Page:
Hunger is an often underestimated and overlooked cause of depression, anxiety, stress, and poor concentration. According to the Alliance to End Hunger, our food-insecure elderly community has higher rates of health problems, decreased resistance to infection, and extended hospital stays. Hunger also increases the chances of developing type 2 diabetes among adults, and children who are hungry are more likely to have behavioral problems. Then there is a question of the quality of food available; the lack of access to fresh and healthy options is a silent killer of millions of Americans across the nation.
Not every family who lives more than a quarter mile away from a market that carries fresh fruits and vegetables has access to a bus system to help with the trip. Many live in rural communities with no access to a vehicle, so they have to walk to the nearest grocery store, sometimes a mile away, because they do not have access to a bus line. Then after all the traveling, some people end up purchasing fruits and vegetables that go bad in two or three days. This exacerbates the obesity problem because for someone on a tight budget, a balanced diet is a fiscal strain. This leads a large swath of our working poor to spend their money on highly processed foods, laden with harmful preservatives, high fructose corn syrup, trans fats, and fatty acids.
Food deserts are not just a Baltimore City problem. Families from counties such as Wicomico and Allegany are living in food deserts or suffering from food insecurity. There is no one-size-fits-all solution to food deserts. Some of the initiatives that could help include re-outfitting small convenience stores with the proper equipment and education so they can make fresh fruits and vegetables available, increased support for urban food hubs and farmers markets, and serving Maryland-grown produce in after-school and summer programs.
The members of the Legislative Black Caucus of Maryland and Maryland’s Commission on Environmental Justice and Sustainable Communities hosted an educational luncheon, on March 1 in Annapolis to discuss access to healthy foods with community leaders and stakeholders from around the state. It is going to take a multi-pronged approach to solve Maryland’s food access problem and the members of the Legislative Black Caucus are in it for the long haul. Over the interim, the Black Caucus plans to hold work sessions on Food Access in order to prepare solid legislation for next session.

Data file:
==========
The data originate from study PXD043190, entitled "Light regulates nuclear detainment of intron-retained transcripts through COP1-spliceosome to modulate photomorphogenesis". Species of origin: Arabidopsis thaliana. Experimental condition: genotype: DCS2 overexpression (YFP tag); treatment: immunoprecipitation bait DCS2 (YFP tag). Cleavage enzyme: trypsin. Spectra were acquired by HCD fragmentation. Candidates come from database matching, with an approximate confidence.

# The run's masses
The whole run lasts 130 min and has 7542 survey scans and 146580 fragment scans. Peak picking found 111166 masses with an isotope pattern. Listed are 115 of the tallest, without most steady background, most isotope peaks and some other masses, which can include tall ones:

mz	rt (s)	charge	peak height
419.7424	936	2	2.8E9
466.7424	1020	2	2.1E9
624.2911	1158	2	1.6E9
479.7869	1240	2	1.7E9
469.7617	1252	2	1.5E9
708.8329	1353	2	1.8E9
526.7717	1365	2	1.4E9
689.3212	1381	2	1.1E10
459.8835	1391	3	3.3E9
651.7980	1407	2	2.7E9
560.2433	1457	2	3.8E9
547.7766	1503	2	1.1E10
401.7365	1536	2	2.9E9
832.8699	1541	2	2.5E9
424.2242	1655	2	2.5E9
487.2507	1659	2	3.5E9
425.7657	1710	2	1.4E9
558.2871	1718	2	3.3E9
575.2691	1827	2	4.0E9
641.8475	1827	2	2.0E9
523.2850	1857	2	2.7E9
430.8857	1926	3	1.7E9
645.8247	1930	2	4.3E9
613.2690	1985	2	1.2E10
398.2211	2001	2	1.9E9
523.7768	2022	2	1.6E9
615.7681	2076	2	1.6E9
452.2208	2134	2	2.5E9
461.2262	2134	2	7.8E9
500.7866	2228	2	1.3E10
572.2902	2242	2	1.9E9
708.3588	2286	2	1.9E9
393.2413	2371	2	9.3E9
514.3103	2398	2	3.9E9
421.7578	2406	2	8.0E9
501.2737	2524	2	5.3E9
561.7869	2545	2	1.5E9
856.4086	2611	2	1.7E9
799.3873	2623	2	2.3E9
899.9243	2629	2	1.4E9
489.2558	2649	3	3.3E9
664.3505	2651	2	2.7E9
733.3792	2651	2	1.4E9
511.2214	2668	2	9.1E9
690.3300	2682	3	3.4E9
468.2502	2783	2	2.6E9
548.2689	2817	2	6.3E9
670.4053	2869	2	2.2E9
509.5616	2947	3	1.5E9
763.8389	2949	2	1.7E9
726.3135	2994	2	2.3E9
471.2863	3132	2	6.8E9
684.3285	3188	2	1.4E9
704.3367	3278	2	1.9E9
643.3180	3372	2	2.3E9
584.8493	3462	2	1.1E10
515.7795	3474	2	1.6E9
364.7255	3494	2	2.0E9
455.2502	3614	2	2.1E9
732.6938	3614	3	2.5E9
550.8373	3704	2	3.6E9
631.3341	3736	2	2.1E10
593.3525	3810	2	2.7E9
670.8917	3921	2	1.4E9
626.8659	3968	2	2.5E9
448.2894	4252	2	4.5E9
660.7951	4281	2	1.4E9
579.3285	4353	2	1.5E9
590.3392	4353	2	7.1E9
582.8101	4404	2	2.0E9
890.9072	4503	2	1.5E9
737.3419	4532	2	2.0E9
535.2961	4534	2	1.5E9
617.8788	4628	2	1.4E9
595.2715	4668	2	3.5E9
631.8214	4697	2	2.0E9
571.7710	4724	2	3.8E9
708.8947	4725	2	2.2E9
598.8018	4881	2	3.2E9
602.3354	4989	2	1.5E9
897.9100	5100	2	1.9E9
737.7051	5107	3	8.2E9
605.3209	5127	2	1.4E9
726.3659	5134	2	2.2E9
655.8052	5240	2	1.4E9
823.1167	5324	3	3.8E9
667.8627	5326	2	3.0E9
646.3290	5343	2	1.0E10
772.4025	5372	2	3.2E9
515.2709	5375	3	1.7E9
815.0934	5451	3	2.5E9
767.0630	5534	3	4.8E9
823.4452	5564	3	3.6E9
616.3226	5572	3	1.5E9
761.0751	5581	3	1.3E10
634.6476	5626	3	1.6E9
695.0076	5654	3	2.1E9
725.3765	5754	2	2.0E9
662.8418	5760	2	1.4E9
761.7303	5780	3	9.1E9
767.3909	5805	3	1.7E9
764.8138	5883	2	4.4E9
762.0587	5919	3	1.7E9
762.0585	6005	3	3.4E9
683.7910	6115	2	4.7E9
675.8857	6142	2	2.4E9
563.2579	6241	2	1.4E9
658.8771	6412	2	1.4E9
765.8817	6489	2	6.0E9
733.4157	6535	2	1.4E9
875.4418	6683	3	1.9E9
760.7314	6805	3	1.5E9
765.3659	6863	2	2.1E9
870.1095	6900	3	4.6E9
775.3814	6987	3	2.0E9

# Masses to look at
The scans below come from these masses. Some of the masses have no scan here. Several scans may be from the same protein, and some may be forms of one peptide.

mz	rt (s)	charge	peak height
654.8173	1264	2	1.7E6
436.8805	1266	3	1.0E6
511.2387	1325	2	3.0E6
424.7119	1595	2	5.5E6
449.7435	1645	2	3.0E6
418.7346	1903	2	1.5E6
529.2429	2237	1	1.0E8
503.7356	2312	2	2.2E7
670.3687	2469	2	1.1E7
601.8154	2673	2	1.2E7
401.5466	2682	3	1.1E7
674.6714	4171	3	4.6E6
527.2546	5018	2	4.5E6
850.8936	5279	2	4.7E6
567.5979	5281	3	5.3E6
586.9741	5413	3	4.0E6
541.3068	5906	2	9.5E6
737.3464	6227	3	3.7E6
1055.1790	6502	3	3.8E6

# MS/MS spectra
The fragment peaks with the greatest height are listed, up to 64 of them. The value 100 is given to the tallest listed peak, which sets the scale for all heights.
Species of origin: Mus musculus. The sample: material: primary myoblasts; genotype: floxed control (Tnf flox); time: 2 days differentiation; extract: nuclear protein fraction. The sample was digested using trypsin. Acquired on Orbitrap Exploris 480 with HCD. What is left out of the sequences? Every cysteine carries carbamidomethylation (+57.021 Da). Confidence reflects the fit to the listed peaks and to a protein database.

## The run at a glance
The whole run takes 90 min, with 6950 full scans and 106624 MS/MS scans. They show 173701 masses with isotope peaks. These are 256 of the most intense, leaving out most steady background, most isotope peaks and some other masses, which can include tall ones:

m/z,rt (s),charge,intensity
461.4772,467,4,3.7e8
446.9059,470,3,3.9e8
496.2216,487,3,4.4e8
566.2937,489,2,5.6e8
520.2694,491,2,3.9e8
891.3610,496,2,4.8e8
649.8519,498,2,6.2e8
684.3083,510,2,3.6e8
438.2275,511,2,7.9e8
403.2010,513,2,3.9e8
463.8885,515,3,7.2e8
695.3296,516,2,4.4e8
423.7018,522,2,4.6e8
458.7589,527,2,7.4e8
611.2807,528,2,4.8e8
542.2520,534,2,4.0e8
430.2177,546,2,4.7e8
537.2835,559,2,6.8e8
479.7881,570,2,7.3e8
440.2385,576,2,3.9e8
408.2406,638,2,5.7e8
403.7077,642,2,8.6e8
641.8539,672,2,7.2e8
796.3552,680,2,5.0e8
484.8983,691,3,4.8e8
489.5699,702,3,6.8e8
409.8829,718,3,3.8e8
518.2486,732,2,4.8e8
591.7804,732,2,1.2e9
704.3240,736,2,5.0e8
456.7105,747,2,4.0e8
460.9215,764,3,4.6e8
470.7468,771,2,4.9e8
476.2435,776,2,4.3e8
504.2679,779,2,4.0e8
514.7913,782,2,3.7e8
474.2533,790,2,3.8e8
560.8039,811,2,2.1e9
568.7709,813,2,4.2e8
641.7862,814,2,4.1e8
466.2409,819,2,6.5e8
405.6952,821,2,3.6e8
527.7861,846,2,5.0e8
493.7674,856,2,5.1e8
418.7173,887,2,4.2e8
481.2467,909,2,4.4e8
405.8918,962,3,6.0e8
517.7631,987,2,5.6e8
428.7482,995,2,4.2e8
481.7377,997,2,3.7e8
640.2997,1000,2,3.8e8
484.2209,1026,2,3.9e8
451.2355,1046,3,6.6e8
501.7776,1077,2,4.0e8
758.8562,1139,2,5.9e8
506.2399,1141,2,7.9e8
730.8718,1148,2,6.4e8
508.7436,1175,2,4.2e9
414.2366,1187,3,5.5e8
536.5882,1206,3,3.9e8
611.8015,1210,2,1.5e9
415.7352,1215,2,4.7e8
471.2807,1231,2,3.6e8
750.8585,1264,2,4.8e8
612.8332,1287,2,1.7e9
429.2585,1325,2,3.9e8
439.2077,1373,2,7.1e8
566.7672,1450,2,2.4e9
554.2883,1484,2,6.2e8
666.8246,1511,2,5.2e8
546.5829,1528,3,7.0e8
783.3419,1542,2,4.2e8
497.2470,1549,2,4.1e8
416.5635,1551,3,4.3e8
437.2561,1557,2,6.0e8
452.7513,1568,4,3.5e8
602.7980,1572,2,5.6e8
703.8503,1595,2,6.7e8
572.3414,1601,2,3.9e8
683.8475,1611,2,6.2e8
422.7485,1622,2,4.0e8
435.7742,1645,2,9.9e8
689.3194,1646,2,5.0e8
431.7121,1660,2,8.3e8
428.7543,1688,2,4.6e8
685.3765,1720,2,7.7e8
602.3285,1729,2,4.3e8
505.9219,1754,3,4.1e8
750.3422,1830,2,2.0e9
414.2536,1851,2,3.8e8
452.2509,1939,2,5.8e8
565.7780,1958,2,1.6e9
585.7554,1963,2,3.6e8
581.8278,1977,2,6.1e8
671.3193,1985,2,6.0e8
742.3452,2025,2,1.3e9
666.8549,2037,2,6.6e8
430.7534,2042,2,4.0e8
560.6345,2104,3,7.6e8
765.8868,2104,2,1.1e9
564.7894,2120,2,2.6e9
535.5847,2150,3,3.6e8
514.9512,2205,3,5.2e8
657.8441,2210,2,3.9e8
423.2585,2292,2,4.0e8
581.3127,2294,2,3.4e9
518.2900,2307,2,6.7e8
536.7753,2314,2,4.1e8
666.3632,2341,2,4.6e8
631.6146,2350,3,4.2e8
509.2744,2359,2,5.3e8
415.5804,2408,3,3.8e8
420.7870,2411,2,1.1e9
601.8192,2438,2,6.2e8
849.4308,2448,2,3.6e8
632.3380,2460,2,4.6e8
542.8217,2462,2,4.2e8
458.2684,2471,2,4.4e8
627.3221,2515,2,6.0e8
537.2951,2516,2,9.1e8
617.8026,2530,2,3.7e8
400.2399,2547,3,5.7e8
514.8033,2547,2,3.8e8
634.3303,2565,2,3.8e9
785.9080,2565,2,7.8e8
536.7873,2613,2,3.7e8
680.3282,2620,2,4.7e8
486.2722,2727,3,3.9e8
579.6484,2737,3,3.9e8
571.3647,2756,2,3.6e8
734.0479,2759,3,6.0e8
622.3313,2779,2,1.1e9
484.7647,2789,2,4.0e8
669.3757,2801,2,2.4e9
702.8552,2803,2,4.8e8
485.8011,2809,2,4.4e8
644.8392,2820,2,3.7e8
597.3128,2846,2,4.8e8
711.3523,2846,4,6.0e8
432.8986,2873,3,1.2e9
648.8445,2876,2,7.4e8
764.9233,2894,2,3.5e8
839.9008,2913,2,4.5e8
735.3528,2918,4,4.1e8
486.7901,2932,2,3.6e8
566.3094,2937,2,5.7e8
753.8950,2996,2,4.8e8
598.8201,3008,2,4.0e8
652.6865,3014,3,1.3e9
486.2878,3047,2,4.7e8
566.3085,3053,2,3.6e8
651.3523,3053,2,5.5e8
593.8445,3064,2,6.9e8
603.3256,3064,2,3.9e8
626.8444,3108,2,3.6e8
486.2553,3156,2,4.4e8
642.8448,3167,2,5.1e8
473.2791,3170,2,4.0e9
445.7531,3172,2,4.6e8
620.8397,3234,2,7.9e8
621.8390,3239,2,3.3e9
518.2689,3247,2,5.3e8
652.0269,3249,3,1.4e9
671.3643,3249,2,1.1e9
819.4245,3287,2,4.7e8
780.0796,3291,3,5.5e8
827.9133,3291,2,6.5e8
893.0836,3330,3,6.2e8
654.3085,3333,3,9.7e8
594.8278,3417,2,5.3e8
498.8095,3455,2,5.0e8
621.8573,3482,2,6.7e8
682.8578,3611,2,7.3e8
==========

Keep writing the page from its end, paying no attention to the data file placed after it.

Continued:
Hearings were held last week on the Medical Cannabis legislation introduced by Delegate Cheryl D. Glenn and cross-filed by Senator Joan Carter Conway in the Health and Government Operations (House) and Judicial Proceedings (Senate) committees. Members of the Medical Cannabis Commission, stakeholders, legislators, and families shared their testimonies with the committee members. The committee heard testimony from Billy Murphy, lawyer, former State’s Attorney Stuart Simms, and Delegate Cheryl Glenn on the pieces of legislation designed to increase the number of grower’s licenses and provide oversight to the Medical Cannabis Commission by making it a division under the Department of Health & Mental Hygiene, requiring appointments to the Commission to be confirmed by the Senate, and that the Commission shall reflect the racial diversity of the state. Further the legislation prohibits commissioners from working for a Medical Cannabis company for two years after their term has ended.
On March 21, the members of the Legislative Black Caucus will be hosting the “HBCUs Night in Annapolis” starting at 6 p.m. in Conference Room West of the Miller Senate Building, 11 Bladen St, Annapolis, Md. 21401. The event will be attended by Presidents, students, and alumnus of Maryland’s four HBCUs: Morgan State University, Coppin State University, Bowie State University and University of Maryland Eastern Shore.
Andy Pierre is the Executive Director of the Legislative Black Caucus of Maryland.